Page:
Sicily, Italy's most southerly region, needs little introduction. Conditions for agriculture, and viticulture in particular, are nearly perfect. The island has a climate with Mediterranean temperatures and record breaking hours of sunshine. The soils types vary from the tufaceous, lava-based terrain of Catania to the clay and calcare of Agrigento to the sandy volcanic terroirs of the islands - all of which offer excellent habitats for winegrowing. Sicily is the southern Italian region which has invested most in recent years in up-grading its wine production, with the technical support of some of the country's leading agronomists and consultant winemakers of the calibre of the legendary Giacomo Tachis. Results have not been slow in coming.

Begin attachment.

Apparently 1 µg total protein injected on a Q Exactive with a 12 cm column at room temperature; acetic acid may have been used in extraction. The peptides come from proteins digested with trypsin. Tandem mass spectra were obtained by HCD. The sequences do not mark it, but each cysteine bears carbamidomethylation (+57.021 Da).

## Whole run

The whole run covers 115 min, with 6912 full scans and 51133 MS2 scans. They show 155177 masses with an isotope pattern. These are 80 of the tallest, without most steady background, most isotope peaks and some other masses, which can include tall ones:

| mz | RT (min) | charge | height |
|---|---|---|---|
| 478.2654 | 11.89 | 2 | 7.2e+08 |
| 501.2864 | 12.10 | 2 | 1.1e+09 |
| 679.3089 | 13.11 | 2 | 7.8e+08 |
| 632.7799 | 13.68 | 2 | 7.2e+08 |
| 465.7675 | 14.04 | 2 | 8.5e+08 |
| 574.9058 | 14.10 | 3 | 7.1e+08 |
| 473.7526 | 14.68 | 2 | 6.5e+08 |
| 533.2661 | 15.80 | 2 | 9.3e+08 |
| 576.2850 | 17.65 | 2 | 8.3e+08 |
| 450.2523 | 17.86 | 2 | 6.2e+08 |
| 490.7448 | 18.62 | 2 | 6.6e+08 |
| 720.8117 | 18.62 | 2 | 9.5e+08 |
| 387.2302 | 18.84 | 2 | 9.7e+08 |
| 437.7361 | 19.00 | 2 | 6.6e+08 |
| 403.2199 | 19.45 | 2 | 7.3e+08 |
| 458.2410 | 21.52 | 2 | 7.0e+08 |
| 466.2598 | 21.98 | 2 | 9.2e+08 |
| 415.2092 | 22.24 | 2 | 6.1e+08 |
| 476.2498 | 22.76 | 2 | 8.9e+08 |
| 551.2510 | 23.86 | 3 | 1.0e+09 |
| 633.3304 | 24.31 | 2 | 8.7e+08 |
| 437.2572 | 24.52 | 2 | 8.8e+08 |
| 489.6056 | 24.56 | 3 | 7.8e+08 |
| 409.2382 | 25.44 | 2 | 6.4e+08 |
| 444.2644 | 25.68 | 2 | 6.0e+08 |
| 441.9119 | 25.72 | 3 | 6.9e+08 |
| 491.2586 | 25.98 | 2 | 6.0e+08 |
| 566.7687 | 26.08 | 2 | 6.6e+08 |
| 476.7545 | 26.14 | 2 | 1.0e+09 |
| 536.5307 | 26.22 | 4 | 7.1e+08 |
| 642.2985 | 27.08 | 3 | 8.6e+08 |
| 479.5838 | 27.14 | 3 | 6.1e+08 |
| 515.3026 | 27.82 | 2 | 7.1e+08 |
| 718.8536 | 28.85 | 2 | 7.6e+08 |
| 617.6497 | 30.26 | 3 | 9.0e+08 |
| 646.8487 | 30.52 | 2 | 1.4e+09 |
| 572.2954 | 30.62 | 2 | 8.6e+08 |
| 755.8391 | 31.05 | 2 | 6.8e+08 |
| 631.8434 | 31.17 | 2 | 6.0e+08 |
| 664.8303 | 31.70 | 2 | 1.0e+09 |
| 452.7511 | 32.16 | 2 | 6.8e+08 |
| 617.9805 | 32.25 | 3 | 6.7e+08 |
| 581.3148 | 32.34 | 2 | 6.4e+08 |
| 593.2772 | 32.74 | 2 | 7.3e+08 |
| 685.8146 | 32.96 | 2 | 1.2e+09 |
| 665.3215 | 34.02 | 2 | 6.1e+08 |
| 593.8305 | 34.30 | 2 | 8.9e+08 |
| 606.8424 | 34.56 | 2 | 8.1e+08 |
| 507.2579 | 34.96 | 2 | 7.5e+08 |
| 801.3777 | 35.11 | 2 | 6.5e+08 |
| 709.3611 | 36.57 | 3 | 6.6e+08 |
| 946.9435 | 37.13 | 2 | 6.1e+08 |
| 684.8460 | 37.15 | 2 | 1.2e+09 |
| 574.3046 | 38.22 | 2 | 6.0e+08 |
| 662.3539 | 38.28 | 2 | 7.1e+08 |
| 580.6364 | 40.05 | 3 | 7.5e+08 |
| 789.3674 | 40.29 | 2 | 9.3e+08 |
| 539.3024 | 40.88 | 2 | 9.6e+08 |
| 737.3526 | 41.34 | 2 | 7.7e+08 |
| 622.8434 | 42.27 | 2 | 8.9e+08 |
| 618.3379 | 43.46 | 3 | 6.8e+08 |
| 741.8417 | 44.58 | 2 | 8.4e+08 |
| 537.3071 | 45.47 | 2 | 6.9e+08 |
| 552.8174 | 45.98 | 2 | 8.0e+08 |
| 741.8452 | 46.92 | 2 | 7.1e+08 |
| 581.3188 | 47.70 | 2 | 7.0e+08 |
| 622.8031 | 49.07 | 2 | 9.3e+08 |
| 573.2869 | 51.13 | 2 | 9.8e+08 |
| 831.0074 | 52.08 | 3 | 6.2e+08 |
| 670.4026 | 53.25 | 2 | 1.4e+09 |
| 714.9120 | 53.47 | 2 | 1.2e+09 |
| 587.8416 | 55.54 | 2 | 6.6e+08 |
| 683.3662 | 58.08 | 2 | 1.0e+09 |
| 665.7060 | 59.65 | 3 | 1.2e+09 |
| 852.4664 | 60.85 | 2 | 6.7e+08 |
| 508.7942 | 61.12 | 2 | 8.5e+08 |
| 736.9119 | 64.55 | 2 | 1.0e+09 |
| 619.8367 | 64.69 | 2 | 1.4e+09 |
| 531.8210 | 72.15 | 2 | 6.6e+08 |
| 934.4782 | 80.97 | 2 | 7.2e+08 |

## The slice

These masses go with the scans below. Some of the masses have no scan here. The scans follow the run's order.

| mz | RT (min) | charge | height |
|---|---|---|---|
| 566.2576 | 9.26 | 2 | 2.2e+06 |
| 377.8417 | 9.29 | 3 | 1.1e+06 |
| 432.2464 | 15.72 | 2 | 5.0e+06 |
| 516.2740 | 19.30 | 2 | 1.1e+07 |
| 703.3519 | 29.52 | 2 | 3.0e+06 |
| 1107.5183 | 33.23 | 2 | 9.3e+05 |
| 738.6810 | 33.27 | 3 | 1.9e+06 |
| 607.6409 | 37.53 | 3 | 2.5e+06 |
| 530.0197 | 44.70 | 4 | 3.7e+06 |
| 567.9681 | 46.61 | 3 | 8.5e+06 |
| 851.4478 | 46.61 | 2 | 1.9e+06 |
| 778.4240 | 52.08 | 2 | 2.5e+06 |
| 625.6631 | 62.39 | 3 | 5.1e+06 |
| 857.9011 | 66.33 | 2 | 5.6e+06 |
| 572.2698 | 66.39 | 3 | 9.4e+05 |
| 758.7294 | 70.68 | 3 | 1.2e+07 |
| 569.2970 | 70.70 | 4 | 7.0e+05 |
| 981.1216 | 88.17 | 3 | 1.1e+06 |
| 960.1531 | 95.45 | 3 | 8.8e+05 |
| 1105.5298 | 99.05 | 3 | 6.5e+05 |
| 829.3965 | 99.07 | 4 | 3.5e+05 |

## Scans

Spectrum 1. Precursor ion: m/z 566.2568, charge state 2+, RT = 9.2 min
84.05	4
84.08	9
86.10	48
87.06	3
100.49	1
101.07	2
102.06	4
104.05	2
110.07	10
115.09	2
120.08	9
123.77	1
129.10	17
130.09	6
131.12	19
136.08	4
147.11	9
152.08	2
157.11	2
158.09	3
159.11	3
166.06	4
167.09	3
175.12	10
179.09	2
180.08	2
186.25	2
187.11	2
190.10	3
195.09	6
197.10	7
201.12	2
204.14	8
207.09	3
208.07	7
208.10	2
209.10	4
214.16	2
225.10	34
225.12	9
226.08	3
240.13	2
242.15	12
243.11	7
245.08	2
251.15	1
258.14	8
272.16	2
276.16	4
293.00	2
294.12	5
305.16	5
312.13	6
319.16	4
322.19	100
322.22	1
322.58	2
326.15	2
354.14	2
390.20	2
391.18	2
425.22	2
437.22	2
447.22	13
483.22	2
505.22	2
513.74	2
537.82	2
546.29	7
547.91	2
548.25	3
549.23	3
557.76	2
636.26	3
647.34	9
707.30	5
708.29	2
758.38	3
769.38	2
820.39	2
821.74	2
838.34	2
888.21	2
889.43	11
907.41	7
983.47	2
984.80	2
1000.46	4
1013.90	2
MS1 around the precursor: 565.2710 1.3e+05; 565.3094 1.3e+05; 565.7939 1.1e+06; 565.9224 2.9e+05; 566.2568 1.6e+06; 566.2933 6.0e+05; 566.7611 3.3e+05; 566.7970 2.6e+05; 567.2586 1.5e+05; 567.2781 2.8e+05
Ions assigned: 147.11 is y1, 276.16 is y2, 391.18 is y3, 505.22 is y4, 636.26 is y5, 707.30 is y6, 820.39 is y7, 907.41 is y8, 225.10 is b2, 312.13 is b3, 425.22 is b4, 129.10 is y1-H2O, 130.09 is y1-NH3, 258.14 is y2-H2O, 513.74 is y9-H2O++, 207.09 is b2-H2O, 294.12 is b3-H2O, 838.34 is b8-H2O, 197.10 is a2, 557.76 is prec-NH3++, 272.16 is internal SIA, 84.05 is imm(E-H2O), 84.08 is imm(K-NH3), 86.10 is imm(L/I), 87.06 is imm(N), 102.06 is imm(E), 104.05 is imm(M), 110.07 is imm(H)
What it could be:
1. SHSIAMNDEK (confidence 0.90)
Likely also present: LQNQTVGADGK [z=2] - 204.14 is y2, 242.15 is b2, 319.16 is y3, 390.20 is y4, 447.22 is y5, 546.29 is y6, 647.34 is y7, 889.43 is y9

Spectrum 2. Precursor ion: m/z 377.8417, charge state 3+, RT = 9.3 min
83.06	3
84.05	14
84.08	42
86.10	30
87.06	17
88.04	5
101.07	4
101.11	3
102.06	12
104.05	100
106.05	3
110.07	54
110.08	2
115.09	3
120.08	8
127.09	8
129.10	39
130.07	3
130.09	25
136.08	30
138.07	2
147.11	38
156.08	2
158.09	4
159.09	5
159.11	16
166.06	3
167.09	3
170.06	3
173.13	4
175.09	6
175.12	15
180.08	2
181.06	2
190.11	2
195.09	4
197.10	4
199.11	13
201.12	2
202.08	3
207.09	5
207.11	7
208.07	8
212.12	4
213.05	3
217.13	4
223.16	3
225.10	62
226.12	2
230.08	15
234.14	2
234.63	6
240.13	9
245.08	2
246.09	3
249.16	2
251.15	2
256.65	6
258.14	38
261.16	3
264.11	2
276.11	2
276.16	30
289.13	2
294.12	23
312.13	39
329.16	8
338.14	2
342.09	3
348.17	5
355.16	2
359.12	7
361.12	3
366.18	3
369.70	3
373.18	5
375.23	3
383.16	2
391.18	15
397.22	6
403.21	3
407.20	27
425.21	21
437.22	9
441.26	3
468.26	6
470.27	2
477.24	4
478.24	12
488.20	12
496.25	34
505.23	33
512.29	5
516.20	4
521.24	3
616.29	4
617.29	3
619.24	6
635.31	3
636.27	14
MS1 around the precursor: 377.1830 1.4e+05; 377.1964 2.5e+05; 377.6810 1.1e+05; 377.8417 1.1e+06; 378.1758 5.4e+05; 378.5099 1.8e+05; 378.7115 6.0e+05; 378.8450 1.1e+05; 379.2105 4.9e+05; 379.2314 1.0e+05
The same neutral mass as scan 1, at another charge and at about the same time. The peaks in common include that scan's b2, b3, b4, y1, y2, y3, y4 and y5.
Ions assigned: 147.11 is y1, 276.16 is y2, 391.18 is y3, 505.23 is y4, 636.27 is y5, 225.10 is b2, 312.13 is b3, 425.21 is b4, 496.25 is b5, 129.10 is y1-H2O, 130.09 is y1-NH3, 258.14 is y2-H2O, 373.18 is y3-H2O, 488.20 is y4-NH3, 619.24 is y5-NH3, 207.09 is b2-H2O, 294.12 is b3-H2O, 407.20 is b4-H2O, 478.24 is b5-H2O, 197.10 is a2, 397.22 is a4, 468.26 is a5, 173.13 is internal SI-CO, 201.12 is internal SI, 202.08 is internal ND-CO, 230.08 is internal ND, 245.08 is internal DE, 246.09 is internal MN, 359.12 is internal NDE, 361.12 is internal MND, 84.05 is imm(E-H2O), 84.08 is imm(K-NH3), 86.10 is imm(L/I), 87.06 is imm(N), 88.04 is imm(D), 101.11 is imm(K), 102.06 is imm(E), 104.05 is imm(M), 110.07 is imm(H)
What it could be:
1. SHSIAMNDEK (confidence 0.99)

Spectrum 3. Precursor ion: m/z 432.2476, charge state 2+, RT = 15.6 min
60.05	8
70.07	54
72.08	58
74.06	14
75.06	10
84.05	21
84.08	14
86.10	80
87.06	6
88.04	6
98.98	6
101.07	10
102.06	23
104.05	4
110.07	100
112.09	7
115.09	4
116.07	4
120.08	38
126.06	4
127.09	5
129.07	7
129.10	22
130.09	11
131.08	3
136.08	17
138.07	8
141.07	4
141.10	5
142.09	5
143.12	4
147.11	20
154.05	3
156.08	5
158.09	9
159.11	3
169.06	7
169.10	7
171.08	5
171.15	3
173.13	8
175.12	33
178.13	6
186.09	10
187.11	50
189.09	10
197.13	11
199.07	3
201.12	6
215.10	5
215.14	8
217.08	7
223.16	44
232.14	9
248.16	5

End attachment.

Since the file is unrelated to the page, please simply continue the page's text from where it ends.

Conversion of the vineyards to quality winegrowing and the introduction of international varieties such as Merlot, Chardonnay, Cabernet Sauvignon and Shiraz (the latter however possibly already indigenous to the island) were the first important steps. The second stage of development has been the rediscovery of the island's local cultivars, amongst others; Nero d'Avola, Nerello Mascalese, Inzolia, Grecale, Catarrato and Moscato. Currently, premium wines account for possibly only 5% of the 10 million hectolitres produced annually, but this percentage is destined to grow thanks to the enthusiastic reception that the quality renaissance in Sicily has received from the international market.